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[ alWaqi'a:78 ]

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53.55. Fabi-ayyi ala-i rabbika tatamara

53.55. Concerning which then, of the bounties of thy Lord, canst thou dispute? (Pickthall)

53.55. Und welche der Wohltaten deines Herrn bestreitest du? (Ahmad v. Denffer)

53.55. Welche der Wohltaten deines Herrn willst du nun bestreiten? (Bubenheim)

53.55. An welchen Zeichen deines Herrn zweifelst du? (Azhar)

53.55. An welchen der Wohltaten deines HERRN zweifelst du denn?! (Zaidan)

53.55. Welche von den Wohltaten deines Herrn willst du denn bestreiten? (Paret)

53.55. Welche Wohltaten deines Herrn willst du denn bestreiten? (Rasul)

Tafsir von Maududi für die Ayaat 33 bis 55

Then, O Prophet, have you seen him who turned away from God's Way, who gave a little and stopped? ( 34 ) Does he possess the knowledge of the unseen that he sees the reality? ( 35 ) Has he not heard of those things that have been mentioned in the Books of Moses and in the Books of that Abraham who proved true to his pledge? ( 36 )

"That no bearer of burdens shall bear the burden of another; ( 37 ) and that there is nothing for man but what he has striven for; ( 38 ) and that his striving shall soon be seen, ( 39 ) and then he will be fully rewarded for it; and that to your Lord is the final goal; and that it is He Who made (men) to laugh and to weep ( 40 ) ; and that it is He Who gave death and granted life; and that it is He Who created the pair of male and female from a sperm-drop when it is emitted; ( 41 ) and that it rests upon Him to grant the second life ( 42 ) and that it is He Who made rich and bestowed property; ( 43 ) and that He is the Lord of Sirius; ( 44 ) and that it is He Who destroyed the former 'Ad, ( 45 ) and annihilated Thamud so as to spare none of them; and before them He destroyed the people of Noah because they were a most wicked and rebellious people. And He overthrew the subverted settlements, then there covered them that which (you know well) covered them. ( 46 ) Then, ( 47 ) O man, which of your L.ord's bounties will you doubt?" ( 48 )

Desc No: 34
The reference is to Walid bin Mughirah who was one of the prominent chiefs of the Quraish. According to Ibn Jarir Tabari, this person had first become inclined to accept the invitation of the Holy Prophet (upon whom be peace), but when a polytheist friend of his came to know of his intention to become a Muslim, he counselled him not to give up his ancestral faith, and asked him that if he was afraid of the punishment of the Hereafter, he should pay him a certain amount of money and he would take the responsibility to suffer the punishment on his behalf. Walid accepted the offer and turned away from Allah's way. Then he paid only a little of the amount that he had promised to pay his polytheist friend and withheld the rest, The allusion to this incident was meant to toll the disbelievers of Makkah what kind of errors and follies they were involved in because of their heedlessness of the Hereafter and their ignorance of the Divine Religion. "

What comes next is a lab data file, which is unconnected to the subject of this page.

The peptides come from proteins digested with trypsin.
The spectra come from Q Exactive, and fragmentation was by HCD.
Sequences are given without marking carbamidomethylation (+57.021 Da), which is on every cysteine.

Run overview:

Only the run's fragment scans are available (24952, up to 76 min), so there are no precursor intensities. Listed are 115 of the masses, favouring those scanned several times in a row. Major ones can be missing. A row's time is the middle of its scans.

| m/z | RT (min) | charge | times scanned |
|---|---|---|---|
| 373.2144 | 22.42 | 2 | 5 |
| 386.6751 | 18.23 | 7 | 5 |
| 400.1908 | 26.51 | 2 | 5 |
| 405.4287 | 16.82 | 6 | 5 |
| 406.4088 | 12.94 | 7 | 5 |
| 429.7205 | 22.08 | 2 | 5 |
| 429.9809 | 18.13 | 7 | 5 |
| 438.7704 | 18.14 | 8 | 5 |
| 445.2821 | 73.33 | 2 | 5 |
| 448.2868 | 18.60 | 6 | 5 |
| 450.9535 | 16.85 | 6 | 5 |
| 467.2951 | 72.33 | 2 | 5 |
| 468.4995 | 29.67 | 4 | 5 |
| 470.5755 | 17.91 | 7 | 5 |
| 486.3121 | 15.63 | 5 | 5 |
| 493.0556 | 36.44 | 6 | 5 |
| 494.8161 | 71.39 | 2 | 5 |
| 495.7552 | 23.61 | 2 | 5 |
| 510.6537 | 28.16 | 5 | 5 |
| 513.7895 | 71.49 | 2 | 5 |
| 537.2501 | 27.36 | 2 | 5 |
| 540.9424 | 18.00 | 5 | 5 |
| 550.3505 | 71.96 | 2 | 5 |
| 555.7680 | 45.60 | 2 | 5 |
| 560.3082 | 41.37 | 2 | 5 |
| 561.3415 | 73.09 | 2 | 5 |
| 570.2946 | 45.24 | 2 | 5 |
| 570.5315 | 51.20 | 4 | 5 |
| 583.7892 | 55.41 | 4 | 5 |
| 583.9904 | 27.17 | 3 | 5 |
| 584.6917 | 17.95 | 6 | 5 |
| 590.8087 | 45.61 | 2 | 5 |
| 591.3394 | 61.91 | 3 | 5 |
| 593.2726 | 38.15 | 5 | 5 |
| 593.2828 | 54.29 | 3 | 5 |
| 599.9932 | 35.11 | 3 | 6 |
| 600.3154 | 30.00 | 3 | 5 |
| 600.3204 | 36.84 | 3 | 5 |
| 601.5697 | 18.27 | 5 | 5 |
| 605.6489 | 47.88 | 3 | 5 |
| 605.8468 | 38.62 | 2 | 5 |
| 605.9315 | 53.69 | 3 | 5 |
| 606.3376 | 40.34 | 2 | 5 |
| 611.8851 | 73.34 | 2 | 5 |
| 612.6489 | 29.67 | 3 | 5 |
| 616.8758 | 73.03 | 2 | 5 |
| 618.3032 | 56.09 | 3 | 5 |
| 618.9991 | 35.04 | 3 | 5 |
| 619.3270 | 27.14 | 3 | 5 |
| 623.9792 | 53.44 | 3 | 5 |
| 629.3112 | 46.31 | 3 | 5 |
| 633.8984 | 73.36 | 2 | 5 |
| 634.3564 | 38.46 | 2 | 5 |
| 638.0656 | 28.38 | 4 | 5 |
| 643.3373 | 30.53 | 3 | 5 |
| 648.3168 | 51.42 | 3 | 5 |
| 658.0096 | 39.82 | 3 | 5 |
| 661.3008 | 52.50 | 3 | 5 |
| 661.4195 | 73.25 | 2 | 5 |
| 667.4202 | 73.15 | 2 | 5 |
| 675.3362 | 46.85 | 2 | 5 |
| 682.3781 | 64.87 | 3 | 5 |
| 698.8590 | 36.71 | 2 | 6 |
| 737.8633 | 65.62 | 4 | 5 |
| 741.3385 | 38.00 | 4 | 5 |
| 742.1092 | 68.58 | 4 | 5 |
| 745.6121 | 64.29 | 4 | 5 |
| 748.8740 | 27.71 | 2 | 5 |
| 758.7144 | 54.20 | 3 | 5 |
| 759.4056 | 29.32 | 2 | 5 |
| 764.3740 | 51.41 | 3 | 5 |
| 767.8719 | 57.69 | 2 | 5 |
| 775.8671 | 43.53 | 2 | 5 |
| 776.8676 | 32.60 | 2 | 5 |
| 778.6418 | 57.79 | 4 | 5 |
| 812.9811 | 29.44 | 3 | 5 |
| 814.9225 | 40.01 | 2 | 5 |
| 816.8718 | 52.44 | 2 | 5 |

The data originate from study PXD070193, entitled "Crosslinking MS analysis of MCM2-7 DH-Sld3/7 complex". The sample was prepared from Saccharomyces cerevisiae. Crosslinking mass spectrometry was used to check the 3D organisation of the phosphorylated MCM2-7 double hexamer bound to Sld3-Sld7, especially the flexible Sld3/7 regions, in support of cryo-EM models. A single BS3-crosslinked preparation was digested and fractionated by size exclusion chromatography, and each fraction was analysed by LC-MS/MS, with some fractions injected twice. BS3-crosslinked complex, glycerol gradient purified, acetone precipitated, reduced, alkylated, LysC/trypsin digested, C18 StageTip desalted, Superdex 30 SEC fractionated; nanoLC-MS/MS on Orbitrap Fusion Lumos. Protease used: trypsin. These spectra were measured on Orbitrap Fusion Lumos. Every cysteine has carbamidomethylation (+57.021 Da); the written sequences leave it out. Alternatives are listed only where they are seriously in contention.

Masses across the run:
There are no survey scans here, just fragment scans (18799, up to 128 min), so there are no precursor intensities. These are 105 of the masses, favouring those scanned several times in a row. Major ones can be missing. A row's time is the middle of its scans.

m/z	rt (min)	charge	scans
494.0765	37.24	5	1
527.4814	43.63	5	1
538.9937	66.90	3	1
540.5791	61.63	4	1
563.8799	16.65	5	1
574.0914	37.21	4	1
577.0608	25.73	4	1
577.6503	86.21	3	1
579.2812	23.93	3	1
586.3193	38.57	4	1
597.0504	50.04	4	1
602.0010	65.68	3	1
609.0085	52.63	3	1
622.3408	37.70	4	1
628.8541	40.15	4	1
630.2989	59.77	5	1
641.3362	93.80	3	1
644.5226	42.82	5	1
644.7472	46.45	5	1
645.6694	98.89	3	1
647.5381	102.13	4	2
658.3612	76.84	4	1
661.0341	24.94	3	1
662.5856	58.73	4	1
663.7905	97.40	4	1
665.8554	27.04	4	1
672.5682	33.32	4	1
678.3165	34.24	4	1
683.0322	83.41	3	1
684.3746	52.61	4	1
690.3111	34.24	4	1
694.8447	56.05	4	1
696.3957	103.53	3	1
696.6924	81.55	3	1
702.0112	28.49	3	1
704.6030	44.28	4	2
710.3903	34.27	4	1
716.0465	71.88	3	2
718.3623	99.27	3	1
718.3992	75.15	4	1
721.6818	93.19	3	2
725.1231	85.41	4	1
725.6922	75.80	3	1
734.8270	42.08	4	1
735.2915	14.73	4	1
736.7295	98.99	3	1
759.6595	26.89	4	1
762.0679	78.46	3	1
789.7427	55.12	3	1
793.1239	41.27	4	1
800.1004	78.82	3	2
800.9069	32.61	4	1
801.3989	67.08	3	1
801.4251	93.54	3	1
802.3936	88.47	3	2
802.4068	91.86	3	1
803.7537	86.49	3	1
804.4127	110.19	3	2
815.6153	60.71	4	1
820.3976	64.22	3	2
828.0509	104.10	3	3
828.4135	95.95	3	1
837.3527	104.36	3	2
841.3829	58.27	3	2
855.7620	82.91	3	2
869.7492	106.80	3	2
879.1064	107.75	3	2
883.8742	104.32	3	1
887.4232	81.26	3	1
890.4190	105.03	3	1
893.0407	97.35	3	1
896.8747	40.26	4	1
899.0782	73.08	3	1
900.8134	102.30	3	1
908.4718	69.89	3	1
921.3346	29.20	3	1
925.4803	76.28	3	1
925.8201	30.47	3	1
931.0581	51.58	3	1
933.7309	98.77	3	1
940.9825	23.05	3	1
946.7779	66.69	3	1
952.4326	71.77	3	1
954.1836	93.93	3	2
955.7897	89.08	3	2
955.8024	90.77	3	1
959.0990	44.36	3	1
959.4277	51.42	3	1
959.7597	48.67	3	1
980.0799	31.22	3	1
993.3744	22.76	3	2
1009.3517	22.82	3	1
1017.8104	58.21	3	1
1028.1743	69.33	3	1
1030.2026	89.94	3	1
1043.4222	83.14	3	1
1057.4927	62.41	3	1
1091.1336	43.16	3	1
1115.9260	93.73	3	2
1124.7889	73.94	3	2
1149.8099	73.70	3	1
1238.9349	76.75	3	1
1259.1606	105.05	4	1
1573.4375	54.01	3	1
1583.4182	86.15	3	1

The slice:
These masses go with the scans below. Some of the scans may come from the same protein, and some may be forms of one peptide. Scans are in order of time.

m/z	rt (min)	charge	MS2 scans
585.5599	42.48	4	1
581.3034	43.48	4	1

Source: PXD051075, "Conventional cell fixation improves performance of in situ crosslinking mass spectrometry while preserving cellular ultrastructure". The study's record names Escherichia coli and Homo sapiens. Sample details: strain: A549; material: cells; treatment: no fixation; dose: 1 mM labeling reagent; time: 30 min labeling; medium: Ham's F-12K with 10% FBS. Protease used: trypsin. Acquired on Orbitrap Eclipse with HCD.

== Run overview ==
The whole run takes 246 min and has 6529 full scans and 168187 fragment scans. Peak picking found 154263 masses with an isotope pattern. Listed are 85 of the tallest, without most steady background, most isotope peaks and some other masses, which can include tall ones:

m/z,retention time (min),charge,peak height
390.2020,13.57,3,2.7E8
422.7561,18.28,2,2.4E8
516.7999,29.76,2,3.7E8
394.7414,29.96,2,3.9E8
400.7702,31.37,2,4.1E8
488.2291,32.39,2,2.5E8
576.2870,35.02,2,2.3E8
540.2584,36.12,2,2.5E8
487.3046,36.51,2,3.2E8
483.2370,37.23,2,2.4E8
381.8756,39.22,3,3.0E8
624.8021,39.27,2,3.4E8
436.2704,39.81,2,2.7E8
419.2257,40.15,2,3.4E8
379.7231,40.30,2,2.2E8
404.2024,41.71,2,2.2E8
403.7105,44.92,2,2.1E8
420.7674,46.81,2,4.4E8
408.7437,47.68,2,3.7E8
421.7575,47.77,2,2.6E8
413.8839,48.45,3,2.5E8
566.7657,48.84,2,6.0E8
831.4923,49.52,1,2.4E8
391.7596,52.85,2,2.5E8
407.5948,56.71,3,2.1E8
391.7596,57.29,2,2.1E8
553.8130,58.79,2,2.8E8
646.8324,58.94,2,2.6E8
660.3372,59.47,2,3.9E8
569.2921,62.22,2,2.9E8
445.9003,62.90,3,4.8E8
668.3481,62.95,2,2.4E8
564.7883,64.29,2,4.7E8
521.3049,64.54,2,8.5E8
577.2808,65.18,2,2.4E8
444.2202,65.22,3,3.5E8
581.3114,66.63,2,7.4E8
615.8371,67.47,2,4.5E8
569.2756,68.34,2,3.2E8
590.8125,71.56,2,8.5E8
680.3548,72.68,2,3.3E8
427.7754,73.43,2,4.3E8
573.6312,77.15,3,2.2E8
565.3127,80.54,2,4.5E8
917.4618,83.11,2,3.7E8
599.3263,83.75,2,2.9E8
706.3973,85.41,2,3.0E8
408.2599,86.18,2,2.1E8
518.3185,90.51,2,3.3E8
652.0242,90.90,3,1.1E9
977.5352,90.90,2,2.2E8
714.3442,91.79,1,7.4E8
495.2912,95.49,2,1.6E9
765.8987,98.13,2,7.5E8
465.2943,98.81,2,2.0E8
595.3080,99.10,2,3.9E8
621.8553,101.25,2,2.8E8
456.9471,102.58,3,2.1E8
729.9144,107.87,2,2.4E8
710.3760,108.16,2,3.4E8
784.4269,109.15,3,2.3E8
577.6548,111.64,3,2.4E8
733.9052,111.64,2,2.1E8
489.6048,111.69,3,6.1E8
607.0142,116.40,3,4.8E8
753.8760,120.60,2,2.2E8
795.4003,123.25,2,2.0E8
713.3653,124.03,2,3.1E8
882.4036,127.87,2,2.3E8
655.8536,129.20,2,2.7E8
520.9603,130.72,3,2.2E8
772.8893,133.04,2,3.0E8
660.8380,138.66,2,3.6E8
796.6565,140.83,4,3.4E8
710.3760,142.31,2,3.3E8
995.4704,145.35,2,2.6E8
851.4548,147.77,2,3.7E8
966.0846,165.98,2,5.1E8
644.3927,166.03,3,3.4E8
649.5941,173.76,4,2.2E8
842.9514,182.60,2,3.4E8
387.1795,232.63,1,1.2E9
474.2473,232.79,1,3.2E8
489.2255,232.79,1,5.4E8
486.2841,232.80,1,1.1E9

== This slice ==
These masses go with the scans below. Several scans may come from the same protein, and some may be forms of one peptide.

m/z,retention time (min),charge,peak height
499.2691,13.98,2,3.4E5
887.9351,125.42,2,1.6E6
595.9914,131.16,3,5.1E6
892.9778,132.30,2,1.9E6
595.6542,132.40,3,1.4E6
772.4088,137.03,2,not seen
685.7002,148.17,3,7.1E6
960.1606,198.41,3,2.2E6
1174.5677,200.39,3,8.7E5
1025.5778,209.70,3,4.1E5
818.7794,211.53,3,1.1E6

Desc No: 35
That is, ¶Does he know that this conduct is in any way beneficial for him? Does he know that a person can save himself even in this way from the punishment of the Hereafter?"  

Desc No: 36
In the following verses a resume is being given of the teachings sent down in the Books of the Prophets Abraham and Moses. The Books of Moses signify the Torah. As for the Books of the Prophet Abraham they have become extinct and no mention of them is found even in the holy scriptures of the Jews and Christians. Only in the Qur'an at two places have some parts of the teachings contained in the Books of the Prophet Abraham been cited, here and in the concluding verses of Surah AI-A`la. 

Desc No: 37
From this verse three cardinal principles are derived: (1) That every person is himself responsible for what he does; (2) that the responsibility of one man's act cannot be transferred to another unless he has a share in the commission of the act; and (3) that even if a person wishes he cannot take on himself the responsibility of another man's act, nor can the actual culprit be Iet off on the ground that another person is willing to suffer the punishment on his behalf. 

Desc No: 38
From this verse also three important principles are derived: (1) That every person will get only the fruit of his own deeds; ,(2) that the fruit of one man's deeds cannot be given to another unless he has a share in that deed, and (3) that none can attain anything without striving for it.